The .45 GAP is shorter, lighter, and faster than the .45 ACP. The extra speed sort of offsets the lighter weight of the round. I believe the original concept was to make a gun that had the same dimensions of the Glock 17/22, that shot a round with the stopping power of the .45 ACP round, and where capacity was not compromised by a single stack magazine as it was with the G36.[b said:Quote[/b] (Ni3Frontier @ Mar. 26 2004,9:39)]I have read some magazine publications on the .45 GAP but I do not fully understand it. From what I gather it is essentially a shortened .45 ACP cartridge. I remember reading that Glock created this shorter round to solve a dimensional issue with their handgrips, but I do not recall what it was and I'm interested in why they actually did it. Basic reasoning tells me that the .45 GAP will be less powerful than the .45 ACP. If thats the case then whats wrong with .40, 9mm, .357 Sig compared to .45 GAP?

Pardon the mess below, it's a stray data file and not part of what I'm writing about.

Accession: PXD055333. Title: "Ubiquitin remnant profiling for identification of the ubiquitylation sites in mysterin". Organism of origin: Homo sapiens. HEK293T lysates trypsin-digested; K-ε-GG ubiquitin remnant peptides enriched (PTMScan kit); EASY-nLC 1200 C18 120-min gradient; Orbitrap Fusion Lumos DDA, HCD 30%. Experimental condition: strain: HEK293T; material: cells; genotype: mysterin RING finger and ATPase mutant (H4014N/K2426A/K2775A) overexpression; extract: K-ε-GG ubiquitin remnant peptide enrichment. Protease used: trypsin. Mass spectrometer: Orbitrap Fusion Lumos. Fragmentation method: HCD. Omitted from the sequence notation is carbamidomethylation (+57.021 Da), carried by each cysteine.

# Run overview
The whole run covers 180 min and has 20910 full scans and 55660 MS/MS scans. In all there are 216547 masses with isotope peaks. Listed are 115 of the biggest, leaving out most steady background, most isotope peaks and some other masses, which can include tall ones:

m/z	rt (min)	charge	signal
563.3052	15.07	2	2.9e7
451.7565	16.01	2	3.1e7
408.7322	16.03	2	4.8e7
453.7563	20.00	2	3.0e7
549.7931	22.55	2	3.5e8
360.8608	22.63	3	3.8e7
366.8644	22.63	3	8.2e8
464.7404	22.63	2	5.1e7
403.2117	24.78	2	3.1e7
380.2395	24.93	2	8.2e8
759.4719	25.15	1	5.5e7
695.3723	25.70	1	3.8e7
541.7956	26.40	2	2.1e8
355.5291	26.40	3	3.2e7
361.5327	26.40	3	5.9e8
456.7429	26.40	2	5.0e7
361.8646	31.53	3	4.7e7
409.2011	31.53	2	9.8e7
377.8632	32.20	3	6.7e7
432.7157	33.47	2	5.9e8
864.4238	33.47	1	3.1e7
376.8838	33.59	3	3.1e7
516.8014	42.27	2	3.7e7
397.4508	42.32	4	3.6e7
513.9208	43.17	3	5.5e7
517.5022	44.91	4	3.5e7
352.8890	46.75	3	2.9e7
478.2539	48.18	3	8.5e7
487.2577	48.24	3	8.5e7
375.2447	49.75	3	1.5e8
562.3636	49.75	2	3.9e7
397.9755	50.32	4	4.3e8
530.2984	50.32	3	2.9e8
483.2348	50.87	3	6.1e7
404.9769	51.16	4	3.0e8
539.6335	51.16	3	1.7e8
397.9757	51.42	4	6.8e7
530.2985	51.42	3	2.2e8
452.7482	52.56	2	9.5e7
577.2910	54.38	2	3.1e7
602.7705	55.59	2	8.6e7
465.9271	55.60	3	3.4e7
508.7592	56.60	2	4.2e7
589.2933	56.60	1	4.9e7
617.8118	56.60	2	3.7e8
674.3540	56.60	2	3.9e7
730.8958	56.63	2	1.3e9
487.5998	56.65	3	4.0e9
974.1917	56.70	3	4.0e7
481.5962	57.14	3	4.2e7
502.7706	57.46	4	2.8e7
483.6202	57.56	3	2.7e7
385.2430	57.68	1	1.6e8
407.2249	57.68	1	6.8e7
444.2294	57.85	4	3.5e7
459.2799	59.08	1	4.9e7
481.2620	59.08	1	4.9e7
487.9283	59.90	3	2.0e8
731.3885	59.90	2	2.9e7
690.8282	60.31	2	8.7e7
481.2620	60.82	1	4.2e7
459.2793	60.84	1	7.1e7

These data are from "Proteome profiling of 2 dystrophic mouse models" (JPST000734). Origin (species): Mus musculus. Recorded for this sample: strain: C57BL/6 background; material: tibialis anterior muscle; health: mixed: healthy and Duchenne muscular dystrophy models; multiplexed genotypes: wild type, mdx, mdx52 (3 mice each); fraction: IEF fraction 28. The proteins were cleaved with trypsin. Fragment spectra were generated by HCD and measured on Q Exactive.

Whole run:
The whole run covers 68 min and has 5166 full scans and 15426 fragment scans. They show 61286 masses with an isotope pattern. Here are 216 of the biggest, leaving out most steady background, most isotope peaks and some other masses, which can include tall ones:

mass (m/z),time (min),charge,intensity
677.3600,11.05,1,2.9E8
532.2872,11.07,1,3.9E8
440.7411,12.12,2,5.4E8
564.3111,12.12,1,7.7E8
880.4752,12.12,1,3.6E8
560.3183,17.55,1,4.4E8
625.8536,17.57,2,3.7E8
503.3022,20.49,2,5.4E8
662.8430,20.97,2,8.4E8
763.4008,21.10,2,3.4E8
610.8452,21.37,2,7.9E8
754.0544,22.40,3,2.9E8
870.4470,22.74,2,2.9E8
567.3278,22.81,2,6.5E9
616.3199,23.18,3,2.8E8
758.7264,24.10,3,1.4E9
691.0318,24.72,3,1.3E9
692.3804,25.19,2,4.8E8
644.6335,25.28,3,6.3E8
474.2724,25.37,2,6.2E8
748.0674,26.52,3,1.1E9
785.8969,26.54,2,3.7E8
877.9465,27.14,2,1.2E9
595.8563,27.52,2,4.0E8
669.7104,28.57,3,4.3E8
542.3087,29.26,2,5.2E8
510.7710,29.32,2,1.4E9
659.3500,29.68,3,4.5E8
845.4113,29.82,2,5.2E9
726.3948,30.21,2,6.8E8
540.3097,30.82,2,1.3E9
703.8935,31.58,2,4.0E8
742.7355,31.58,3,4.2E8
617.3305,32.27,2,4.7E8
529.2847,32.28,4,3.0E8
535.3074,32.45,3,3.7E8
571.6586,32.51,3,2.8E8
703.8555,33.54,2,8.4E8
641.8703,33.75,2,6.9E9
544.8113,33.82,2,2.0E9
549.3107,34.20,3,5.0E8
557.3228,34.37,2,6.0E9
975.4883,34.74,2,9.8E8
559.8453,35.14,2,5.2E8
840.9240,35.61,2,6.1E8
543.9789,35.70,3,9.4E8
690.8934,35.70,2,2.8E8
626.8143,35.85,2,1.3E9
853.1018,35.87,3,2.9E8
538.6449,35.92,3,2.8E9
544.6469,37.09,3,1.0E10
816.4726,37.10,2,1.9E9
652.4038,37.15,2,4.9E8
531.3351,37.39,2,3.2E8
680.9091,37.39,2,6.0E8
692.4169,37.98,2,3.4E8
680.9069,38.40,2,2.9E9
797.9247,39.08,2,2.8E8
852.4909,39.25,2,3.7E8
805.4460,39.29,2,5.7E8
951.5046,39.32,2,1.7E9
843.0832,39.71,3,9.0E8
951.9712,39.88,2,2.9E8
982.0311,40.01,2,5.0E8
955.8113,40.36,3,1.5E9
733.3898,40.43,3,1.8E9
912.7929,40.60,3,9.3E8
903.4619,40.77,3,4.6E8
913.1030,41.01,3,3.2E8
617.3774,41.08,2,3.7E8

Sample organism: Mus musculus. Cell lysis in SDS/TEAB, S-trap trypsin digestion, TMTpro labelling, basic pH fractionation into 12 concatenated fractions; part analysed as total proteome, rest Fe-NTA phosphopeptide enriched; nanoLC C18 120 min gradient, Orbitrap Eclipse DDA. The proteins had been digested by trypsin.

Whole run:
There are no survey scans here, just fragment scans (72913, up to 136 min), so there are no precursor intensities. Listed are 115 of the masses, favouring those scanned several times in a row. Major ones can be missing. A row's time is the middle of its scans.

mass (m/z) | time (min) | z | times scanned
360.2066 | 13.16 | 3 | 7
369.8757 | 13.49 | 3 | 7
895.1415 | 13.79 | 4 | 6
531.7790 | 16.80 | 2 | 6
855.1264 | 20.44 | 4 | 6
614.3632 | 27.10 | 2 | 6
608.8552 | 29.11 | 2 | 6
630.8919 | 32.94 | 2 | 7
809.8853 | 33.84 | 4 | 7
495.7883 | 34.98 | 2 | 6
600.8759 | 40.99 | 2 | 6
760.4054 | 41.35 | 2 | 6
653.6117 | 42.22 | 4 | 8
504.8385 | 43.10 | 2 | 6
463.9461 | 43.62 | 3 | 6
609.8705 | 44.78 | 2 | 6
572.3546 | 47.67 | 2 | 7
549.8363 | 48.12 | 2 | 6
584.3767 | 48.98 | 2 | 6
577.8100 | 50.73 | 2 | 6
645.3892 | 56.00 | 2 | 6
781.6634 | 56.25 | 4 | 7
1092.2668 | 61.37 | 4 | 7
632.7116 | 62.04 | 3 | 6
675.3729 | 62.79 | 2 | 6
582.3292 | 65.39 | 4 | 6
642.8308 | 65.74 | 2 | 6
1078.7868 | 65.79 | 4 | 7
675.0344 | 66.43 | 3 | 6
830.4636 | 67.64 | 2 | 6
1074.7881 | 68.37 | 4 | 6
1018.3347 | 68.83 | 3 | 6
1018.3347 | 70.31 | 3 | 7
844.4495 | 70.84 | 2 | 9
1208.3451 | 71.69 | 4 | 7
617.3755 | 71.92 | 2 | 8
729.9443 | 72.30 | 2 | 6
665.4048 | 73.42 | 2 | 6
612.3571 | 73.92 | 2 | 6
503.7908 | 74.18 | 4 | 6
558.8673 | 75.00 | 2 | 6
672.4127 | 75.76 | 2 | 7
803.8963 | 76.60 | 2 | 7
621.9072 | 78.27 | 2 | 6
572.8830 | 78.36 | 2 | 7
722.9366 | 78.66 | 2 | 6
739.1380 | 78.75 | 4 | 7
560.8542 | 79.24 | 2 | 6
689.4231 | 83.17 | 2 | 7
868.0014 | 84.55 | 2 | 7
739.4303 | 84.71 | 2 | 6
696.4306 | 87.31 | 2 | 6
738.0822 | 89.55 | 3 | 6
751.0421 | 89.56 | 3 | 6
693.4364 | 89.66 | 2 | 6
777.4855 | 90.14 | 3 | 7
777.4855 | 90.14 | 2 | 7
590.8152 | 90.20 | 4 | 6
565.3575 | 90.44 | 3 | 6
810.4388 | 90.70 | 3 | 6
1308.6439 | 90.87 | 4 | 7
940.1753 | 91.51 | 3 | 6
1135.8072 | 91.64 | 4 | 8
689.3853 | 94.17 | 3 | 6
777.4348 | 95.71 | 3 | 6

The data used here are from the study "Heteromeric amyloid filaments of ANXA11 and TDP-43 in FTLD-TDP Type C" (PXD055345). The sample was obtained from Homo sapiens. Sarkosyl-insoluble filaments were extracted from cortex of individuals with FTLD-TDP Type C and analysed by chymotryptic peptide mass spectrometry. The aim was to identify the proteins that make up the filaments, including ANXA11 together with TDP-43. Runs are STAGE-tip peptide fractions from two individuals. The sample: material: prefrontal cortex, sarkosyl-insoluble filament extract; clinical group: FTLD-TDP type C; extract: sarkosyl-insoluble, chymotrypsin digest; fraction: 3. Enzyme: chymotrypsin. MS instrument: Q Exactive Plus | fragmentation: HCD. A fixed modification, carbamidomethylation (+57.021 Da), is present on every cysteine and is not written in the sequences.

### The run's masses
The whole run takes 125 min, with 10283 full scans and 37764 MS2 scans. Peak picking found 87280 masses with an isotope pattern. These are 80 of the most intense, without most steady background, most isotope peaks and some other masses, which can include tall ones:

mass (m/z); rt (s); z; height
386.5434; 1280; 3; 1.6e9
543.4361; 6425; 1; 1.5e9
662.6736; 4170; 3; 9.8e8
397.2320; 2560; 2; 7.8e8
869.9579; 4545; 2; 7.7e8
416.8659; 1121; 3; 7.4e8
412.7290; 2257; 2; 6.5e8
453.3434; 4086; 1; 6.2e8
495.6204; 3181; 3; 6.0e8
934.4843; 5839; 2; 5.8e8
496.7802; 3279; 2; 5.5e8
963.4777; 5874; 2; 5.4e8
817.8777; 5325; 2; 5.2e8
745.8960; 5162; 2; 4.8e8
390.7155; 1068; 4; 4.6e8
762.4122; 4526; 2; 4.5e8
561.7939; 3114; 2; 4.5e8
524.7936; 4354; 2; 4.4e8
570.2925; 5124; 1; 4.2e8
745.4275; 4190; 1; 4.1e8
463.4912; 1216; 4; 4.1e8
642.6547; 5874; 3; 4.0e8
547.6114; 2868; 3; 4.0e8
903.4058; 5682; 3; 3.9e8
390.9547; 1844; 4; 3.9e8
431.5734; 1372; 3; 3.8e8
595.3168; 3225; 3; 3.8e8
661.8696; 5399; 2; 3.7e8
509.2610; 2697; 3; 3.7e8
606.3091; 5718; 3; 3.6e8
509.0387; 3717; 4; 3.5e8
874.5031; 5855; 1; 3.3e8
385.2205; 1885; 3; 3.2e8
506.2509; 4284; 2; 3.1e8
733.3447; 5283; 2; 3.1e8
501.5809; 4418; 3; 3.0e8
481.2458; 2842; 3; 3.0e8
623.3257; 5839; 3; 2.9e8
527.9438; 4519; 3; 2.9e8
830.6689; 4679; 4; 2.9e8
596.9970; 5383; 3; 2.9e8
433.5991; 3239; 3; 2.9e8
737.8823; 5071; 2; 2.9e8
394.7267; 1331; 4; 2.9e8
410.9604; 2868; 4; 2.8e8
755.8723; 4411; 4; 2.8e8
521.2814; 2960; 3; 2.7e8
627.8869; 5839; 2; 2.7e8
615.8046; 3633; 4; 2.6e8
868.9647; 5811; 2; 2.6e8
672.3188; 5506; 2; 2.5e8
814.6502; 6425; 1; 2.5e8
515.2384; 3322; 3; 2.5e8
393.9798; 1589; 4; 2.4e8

[b said:Quote[/b] ].40S&W 180 gr GDHP 4 inch barrel
Velocity 1025 fps
Power Factor 184
Energy ft-lb 420
.45GAP 185 gr GDHP
Velocity 1020 fps
Power Factor 188
Energy ft-lb 427
[b said:Quote[/b] ]I find the factory 200 grain TMJ (993 fps at 199 Power Factor & 437 ft lbs of energy) to be a very brisk round, somewhat similar to hot .40 caliber rounds.
My thinking is, if its so similar to the .40, why not stay with something that has been tried and tested? I think the .45 caliber itself has a certain connotation attached to it and some people will not settle for anything but a '45'.[b said:Quote[/b] ]On fast shots, the 200-grainer felt a lot like a major .40...same kind of snap.